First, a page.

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Guienne

Guienne, Fr. Guyenne (both: gēĕn´, gwē–), region of SW France. The name referred to different territories at different times. Guienne as it existed from the time of Henry IV (late 16th–early 17th cent.) to the French Revolution covered the present departments of Gironde, Dordogne, Lot, Lot-et-Garonne, and Aveyron and most of Tarn-et-Garonne. It thus had no geographic unity and included part of the Aquitaine basin and part of the Massif Central. Bordeaux is the historical capital, the chief port, and the center of the wine industry. Guienne was synonymous with Aquitaine until the Hundred Years War (1337–1453). It passed to England through the marriage (1152) of Eleanor of Aquitaine to Henry II. In 1453, Guienne was reconquered by France. To its main components—Bordelais, Périgord, and Agenois (see Agen)—two former dependencies of Toulouse were added, Quercy and Rouergue. From the 17th cent. to 1792 it formed part of the vast province of Guienne and Gascony under the jurisdiction of the parlement of Bordeaux. The birth of the lyric poetry of the troubadours occurred in Guienne (11th–12th cent.).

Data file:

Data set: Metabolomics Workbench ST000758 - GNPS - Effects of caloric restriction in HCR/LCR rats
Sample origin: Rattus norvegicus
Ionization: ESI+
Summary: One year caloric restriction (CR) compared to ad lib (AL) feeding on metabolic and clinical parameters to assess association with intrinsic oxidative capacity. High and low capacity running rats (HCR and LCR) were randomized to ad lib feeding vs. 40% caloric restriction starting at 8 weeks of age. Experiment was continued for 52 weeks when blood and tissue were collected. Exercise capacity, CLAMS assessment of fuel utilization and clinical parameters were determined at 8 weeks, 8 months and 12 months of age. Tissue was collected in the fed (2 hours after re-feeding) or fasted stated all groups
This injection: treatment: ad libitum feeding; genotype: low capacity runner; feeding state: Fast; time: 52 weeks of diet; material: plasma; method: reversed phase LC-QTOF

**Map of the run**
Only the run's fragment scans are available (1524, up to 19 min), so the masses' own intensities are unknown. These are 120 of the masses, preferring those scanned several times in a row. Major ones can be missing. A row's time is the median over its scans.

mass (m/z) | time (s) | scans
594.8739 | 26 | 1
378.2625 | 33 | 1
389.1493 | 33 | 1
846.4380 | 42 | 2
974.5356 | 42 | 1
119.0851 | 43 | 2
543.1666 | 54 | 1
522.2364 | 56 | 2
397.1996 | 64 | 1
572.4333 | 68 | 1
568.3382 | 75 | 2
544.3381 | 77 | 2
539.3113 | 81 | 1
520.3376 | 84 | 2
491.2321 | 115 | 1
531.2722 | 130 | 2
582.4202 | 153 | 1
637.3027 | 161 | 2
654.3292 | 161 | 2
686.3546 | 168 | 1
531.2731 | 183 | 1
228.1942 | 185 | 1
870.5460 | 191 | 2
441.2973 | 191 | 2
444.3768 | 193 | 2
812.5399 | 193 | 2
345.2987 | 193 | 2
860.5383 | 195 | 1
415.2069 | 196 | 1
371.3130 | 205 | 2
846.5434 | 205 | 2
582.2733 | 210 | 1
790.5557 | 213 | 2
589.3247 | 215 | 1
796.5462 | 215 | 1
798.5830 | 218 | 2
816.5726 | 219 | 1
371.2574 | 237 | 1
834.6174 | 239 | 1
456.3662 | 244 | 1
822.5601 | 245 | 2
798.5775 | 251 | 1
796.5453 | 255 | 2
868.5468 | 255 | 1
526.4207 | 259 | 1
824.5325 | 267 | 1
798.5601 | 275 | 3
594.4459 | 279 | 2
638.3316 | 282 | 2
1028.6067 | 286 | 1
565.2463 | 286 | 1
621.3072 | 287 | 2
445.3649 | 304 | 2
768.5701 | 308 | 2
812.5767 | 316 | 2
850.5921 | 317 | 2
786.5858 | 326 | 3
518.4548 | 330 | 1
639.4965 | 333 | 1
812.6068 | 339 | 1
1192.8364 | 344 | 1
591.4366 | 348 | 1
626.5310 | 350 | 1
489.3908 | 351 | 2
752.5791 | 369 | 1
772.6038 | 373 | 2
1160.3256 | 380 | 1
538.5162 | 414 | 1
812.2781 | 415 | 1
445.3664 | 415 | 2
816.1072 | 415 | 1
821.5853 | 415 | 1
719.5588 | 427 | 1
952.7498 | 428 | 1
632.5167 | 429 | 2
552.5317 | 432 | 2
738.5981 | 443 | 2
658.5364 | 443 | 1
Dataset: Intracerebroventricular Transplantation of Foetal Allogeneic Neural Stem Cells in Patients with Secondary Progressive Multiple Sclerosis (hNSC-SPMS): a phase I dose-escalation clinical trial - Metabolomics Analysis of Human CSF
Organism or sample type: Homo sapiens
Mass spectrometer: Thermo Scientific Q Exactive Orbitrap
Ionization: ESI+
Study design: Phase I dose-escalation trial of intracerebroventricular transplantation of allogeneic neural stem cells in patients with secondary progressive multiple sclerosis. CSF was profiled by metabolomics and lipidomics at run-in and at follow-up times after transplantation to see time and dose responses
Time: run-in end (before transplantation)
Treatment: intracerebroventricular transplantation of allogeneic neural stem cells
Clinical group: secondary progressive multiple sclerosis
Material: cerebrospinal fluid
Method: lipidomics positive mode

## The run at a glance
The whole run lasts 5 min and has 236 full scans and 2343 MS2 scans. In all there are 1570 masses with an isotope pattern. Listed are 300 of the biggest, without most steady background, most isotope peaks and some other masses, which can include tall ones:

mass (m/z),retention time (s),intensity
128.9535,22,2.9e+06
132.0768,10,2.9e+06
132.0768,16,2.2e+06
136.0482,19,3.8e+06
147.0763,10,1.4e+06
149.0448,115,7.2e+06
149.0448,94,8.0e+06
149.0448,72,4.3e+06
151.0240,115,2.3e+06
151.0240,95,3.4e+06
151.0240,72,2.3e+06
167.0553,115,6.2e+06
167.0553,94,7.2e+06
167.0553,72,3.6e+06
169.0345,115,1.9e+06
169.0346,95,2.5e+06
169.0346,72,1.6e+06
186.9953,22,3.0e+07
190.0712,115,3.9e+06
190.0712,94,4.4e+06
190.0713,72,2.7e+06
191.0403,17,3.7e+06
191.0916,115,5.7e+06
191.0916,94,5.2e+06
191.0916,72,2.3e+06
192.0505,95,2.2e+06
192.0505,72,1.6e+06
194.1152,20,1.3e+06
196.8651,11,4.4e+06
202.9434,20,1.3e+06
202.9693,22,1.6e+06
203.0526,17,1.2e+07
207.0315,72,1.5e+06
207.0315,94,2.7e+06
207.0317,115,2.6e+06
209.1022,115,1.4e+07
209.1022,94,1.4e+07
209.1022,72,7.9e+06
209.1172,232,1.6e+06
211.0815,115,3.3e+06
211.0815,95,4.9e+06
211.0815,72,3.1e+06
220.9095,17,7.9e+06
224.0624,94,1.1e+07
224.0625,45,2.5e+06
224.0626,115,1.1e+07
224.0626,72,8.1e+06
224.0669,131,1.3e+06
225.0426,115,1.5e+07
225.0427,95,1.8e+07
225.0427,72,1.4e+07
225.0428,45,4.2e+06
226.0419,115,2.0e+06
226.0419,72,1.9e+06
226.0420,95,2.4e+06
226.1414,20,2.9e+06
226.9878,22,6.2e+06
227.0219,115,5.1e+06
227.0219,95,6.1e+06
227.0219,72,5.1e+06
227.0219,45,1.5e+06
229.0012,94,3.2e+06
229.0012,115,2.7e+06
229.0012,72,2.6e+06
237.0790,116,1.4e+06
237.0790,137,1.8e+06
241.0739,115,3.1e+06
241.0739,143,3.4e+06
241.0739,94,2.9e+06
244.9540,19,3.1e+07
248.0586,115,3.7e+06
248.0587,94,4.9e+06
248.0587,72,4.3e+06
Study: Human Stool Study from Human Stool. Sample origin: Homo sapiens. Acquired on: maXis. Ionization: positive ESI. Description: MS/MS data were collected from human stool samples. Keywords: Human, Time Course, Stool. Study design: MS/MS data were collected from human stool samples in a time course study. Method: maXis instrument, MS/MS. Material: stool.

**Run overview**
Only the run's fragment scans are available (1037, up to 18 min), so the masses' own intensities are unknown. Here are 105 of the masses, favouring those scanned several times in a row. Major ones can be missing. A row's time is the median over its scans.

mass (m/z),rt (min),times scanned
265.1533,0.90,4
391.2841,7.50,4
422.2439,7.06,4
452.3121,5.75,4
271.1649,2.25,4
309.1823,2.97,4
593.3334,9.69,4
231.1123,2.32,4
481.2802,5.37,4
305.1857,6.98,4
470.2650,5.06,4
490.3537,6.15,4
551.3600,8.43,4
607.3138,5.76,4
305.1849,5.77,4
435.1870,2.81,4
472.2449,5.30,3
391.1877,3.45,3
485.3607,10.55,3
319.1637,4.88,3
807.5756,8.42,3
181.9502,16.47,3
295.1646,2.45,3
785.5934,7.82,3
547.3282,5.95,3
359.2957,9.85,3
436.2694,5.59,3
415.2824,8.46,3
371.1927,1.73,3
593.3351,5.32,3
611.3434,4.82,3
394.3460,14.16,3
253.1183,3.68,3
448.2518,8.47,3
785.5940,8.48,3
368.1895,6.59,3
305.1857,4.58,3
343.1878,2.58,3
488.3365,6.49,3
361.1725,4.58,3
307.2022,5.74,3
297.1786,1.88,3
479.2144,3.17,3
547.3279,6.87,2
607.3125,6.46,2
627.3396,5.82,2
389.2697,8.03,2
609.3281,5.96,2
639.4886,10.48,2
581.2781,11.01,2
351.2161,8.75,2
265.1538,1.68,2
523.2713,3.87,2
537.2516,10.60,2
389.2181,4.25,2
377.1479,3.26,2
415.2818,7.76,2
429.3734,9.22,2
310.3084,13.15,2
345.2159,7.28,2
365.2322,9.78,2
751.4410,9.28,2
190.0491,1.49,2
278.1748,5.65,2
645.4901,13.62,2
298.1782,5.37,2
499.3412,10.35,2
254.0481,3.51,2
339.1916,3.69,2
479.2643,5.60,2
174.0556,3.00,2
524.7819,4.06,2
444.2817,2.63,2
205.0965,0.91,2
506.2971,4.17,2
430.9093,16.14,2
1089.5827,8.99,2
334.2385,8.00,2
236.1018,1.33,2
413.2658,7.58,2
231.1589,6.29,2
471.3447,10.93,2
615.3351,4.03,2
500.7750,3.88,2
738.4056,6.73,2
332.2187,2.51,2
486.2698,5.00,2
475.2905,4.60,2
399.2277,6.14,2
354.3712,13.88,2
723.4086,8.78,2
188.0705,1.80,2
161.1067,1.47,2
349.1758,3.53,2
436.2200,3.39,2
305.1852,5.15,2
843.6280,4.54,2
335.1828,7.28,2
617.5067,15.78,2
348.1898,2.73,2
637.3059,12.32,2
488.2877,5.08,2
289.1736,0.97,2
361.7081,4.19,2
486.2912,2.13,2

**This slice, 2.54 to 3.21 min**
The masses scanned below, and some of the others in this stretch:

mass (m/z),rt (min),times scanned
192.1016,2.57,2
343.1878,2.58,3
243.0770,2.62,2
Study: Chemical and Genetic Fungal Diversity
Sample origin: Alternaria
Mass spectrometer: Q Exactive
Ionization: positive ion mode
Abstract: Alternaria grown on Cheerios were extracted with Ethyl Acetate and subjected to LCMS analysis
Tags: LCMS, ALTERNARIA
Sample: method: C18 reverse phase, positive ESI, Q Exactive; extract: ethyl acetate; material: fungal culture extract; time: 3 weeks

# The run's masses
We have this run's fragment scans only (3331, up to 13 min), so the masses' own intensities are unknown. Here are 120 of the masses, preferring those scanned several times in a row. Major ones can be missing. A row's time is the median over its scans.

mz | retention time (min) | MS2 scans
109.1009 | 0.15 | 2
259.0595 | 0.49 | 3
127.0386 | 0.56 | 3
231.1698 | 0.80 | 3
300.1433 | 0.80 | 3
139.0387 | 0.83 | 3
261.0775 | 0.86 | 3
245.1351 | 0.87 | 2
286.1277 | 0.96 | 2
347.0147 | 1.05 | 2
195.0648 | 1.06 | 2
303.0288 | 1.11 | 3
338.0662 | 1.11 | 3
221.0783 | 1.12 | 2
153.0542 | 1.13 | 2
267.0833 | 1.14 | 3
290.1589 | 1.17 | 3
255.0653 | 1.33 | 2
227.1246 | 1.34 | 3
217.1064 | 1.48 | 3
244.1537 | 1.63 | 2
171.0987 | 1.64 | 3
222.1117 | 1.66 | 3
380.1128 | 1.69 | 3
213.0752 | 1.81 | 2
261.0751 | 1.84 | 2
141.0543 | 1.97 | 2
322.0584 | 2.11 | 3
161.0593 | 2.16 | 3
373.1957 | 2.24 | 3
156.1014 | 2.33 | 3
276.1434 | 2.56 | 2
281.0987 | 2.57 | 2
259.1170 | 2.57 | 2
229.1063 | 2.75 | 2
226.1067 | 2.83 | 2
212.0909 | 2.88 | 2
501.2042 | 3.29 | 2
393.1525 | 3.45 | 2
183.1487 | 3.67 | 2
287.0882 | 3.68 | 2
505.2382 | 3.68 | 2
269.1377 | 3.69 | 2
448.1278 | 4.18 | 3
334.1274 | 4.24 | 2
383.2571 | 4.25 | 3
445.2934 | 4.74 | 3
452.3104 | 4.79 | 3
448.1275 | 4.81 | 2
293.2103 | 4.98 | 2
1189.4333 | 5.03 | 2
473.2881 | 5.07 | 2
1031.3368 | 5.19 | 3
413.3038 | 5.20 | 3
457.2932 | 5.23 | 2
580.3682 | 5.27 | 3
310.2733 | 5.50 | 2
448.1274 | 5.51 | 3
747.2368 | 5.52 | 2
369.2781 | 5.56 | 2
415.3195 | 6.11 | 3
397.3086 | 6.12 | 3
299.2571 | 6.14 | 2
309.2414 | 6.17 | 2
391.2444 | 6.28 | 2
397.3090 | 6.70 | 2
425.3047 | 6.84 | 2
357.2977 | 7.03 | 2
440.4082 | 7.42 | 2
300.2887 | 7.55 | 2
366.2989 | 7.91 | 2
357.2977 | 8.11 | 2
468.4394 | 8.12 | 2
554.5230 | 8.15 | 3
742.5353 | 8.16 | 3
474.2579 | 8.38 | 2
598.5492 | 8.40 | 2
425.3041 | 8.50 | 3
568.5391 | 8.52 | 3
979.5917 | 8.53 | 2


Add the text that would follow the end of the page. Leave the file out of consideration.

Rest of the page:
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Guyenne

GuyenneAdrienne, again, amen, Ardennes, Behn, Ben, Benn, Bren, cayenne, Cévennes, Dairen, den, en, fen, gen, glen, Glenn, Guyenne, Gwen, hen, julienne, Karen, ken, Len, Loren, men, Nene, Ogaden, paren, pen, Penn, Phnom Penh, Rennes, Shenzhen, Sun Yat-sen, ten, then, Tlemcen, when, wren, yen, zazen, Zen •Chechen • Nurofen • peahen •moorhen • Origen • allergen • admen •bagmen, ragmen, swagmen •packmen • gasmen • taxmen •jazzmen • ramen • yardmen • legmen •chessmen • repairmen • flamen •mailmen • cavemen • he-men •freedmen • milkmen • linkmen •middlemen • wingmen • hitmen •handymen • bogeymen • hymen •icemen • conmen • strongmen •lawmen, strawmen •cognomen, nomen, praenomen, snowmen •patrolmen • oilmen • Shumen •newsmen •frontmen, stuntmen •firemen, wiremen •anchormen • newspapermen •cameramen • motormen •weathermen • mermen • playpen •pigpen • fountain pen • bullpen •samisen • Leuven • Ceinwen •somewhen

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